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January 11, 2019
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January 11, 2019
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Update on the latest sports





Long-time Dolphins aide Rizzi interviews for coaching job


UNDATED (AP) – Long-time Miami Dolphins assistant Darren Rizzi is the fifth candidate to interview for their head coaching job.


Rizzi joined the Miami staff in 2009 and has won the endorsement of such current and former Dolphins as Jason Taylor, Brian Hartline, Kiko Alonso and Kenyan Drake. He has been special teams coordinator since 2011 and associate head coach since 2017.


Rizzi met Friday with Miami owner Stephen Ross and general manager Chris Grier, who earlier interviewed New England Patriots linebackers coach Brian Flores, Dallas Cowboys secondary coach Kris Richard, New Orleans Saints defensive coordinator Dennis Allen and Kansas City Chiefs offensive coordinator Eric Bieniemy.


The Dolphins seek a replacement for Adam Gase, fired last week and hired Wednesday as coach of the New York Jets.


In other NFL news:


– Former Minnesota Vikings assistant coach John Michels has died. He was 87. Michels was the longest-tenured assistant coach in franchise history. He spent 27 seasons on the Vikings’ coaching staff from 1967-93, a span that included all four of Minnesota’s Super Bowl appearances. Michels played guard on Tennessee’s 1951 national championship team and earned consensus All-America honors in 1952. He was inducted into the College Football Hall of Fame in 1996. He played for the Philadelphia Eagles in 1953 and 1956 before joining the Canadian Football League’s Winnipeg Blue Bombers.




Stockholm meets deadline to submit bid for 2026 Olympics


UNDATED (AP) – Sweden’s Olympic leaders met a deadline Friday to submit a 2026 Winter Games hosting plan after satisfying concerns of lawmakers in Stockholm which threatened to end the bid last year.


The official name of the bid is now “Stockholm Are 2026,” with Alpine skiing events taking place in the resort of Are, northwest of the capital.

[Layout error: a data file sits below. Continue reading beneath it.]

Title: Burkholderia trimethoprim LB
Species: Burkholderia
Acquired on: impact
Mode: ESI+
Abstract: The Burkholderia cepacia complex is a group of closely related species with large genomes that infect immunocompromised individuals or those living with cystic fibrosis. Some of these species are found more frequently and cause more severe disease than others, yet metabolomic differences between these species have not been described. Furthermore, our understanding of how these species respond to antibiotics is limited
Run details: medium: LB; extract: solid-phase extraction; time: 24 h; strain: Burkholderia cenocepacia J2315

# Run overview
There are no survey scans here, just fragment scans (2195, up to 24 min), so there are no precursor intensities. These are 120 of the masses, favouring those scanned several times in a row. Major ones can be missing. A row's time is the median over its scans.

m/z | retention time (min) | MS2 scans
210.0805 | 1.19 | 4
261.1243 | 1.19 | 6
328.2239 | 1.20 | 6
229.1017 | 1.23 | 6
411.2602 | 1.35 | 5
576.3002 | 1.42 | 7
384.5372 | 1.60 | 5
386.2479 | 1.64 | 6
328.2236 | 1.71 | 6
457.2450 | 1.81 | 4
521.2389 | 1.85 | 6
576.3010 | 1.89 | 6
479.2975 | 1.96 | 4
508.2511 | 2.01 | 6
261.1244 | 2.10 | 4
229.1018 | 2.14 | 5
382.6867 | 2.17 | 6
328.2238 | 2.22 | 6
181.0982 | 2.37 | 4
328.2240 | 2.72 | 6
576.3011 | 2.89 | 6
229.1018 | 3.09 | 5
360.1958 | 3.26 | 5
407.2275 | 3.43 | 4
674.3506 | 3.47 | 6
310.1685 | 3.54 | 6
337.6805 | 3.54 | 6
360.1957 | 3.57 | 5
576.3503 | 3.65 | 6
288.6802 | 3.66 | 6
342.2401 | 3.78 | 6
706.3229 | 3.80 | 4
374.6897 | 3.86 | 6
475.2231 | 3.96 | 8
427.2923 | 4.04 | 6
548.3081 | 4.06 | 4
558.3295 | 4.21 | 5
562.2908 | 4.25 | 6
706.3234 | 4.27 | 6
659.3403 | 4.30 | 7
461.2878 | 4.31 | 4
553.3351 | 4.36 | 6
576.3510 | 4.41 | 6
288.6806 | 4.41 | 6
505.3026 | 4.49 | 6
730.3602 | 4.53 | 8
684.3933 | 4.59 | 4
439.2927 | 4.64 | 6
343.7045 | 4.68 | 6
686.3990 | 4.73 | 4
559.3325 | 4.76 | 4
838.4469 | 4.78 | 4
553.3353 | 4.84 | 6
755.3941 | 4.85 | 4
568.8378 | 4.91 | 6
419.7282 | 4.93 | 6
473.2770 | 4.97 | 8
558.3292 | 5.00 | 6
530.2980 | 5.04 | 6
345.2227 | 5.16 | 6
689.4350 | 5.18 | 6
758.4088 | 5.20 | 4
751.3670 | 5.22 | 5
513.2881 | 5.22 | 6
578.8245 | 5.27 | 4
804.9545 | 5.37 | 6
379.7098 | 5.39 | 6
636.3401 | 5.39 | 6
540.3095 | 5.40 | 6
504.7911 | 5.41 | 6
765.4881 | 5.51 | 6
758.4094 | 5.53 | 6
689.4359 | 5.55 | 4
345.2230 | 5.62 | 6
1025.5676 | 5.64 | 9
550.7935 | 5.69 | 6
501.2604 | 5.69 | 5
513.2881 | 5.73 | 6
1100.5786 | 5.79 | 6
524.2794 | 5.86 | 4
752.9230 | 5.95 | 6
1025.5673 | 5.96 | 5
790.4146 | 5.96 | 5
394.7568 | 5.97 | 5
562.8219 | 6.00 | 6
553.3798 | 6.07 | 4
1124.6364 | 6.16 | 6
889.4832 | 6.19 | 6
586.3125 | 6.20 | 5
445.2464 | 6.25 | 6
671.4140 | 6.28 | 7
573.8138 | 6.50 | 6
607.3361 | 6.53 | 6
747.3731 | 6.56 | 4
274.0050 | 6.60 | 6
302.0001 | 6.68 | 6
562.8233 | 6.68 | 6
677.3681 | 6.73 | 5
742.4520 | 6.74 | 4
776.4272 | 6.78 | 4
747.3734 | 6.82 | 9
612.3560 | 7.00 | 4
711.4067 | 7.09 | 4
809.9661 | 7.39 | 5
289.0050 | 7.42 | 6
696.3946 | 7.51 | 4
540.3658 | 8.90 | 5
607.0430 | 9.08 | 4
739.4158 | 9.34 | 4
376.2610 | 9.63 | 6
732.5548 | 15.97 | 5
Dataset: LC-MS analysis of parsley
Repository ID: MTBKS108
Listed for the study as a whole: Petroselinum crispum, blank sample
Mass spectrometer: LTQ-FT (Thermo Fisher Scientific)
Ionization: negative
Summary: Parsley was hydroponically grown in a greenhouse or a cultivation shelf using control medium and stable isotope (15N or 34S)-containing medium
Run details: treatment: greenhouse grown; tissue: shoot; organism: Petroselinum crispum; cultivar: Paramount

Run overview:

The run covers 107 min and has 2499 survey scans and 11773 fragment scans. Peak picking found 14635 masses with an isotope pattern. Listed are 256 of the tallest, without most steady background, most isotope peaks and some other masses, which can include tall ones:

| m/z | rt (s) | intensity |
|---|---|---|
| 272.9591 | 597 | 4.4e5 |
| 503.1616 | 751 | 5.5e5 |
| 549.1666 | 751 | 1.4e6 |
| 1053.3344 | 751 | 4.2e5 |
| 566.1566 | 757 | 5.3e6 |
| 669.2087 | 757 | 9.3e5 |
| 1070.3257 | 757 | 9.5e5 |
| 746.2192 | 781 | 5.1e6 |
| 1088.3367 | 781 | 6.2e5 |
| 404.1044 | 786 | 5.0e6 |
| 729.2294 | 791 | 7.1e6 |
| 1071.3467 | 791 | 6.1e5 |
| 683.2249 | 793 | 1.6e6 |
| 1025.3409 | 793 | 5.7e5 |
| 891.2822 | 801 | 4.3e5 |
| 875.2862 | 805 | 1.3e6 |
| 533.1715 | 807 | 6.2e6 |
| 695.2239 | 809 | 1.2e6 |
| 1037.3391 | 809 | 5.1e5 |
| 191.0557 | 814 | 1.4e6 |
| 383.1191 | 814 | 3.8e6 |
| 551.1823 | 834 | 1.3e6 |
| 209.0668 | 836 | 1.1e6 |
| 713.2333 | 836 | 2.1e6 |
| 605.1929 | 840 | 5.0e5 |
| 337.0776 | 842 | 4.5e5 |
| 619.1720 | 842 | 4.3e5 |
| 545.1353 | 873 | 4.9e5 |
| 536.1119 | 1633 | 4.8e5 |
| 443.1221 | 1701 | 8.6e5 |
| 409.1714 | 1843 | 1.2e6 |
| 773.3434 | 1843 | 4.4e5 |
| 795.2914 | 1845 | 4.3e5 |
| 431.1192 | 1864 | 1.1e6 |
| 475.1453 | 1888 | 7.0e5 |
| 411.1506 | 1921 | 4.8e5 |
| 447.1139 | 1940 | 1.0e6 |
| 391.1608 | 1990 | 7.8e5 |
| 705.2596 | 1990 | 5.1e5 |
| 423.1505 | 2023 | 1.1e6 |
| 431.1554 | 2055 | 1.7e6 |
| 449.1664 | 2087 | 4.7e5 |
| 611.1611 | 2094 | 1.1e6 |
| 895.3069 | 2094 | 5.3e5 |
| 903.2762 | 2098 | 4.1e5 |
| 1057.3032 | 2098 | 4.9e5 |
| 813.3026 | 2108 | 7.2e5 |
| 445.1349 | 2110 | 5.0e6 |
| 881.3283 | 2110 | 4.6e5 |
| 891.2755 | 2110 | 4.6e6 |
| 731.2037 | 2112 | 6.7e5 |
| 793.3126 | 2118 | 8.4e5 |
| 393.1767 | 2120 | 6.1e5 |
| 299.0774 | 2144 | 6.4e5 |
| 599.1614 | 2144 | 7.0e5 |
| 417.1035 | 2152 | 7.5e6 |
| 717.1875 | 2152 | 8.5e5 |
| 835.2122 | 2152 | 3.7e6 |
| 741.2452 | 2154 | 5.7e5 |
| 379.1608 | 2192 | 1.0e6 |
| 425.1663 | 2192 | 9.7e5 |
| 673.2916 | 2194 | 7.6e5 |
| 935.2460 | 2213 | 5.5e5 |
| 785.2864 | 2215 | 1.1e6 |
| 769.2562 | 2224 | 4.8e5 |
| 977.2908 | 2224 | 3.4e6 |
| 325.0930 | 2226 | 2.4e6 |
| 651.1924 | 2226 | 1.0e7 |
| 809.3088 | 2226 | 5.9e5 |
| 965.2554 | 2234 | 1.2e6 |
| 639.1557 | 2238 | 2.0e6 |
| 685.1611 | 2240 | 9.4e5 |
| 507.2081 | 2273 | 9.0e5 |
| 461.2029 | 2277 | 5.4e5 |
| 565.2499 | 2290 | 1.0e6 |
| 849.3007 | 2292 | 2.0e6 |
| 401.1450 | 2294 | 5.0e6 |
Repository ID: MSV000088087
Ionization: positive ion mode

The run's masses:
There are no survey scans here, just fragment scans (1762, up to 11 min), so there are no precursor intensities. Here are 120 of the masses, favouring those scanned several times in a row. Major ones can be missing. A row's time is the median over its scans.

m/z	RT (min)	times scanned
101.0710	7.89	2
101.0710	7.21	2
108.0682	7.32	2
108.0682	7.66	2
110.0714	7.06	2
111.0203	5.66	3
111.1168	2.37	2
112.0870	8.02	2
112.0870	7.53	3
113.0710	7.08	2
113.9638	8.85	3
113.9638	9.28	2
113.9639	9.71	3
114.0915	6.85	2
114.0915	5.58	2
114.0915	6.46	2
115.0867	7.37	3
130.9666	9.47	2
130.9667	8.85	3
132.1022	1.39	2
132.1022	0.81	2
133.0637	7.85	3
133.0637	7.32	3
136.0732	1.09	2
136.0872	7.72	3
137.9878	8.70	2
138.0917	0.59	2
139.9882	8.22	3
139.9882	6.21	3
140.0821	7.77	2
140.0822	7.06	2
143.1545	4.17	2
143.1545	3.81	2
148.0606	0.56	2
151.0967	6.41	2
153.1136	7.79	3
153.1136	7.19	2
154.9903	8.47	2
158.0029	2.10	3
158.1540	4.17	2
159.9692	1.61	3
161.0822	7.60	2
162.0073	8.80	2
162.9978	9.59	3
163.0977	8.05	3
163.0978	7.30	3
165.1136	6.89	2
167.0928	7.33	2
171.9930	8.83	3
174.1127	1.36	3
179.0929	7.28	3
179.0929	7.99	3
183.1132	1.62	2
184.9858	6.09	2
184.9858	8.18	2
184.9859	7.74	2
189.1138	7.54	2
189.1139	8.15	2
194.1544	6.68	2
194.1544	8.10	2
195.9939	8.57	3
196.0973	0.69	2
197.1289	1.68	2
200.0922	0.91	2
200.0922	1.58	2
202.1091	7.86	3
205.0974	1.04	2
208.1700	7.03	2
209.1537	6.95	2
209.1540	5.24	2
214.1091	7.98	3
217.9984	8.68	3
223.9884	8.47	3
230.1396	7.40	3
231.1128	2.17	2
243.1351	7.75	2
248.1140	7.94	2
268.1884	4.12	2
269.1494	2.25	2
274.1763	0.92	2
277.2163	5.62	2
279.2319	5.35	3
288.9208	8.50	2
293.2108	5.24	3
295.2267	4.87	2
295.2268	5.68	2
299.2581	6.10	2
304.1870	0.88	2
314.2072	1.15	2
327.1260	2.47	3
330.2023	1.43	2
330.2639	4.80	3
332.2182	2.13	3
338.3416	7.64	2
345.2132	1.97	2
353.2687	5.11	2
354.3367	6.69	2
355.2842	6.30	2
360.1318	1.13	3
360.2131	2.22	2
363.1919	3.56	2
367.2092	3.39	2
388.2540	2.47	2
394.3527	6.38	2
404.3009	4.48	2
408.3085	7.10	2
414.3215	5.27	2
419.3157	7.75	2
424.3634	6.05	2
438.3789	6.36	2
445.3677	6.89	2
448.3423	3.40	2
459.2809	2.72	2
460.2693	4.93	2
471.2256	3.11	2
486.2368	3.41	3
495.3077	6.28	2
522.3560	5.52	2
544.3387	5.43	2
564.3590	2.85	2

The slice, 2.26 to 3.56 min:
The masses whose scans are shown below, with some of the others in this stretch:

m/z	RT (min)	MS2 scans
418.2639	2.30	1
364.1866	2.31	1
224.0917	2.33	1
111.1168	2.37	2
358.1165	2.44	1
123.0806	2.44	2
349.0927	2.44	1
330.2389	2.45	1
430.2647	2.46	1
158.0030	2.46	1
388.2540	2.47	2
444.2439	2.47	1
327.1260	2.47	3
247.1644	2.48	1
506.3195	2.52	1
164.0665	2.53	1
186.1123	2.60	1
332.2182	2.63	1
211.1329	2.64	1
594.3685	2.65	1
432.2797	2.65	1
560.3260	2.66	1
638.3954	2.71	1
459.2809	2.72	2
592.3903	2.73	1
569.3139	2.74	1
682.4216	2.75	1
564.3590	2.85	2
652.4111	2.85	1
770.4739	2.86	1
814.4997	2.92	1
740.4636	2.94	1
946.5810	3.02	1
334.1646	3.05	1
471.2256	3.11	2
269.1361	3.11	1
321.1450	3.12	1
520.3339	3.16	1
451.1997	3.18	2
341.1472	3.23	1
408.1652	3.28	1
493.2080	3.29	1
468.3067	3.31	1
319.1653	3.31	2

Three other cities would stage medal events. Ski jumping would take place in Falun, central Sweden, and sliding competitions would cross the Baltic Sea to the Latvian town of Sigulda.


The bid campaign was at risk in October when Stockholm’s new city government coalition cast doubts about spending taxpayer money on the two-week event and asked the Swedish Olympic Committee for more details.


The other candidate for the 2026 Olympics is a combined Italian bid from Milan and Cortina d’Ampezzo.


A vote of IOC members is scheduled for June in Lausanne, Switzerland.


In other Olympics news:


– France’s financial crimes office says a member of the International Olympic Committee is being investigated for corruption related to the 2020 Tokyo Olympics. The National Financial Prosecutors office says the president of the Japanese Olympic Committee (Tsunekazu Takeda) was placed under formal investigation for “active corruption” last month. The office gave no other details, citing a French law that requires investigation details to remain secret.


– A Russian curler stripped of a bronze medal for doping at last year’s Winter Olympics has dropped plans to appeal his four-year ban. His agent says Alexander Krushelnitsky has decided to abandon the appeal to the Court of Arbitration for Sport. He had been appealing for donations to fund the appeal, but the Russian Curling Federation told Russian media the move was almost certain to fail.


– Russian bobsledder Alexander Zubkov has won a Moscow court ruling that could make it harder for the International Olympic Committee to recover his gold medals. The Russian flagbearer at the 2014 Sochi Olympics was stripped of his two gold medals from those games in 2017 by the IOC for doping. He failed to overturn that disqualification at the Court of Arbitration for Sport last year. But Moscow’s highest civil court on Friday upheld Zubkov’s claim that the CAS procedure was unfair and shouldn’t be recognized in Russia, rejecting an appeal from the Russian Olympic Committee. The ruling will also make it harder for Zubkov to be removed as president of the Russian Bobsled Federation.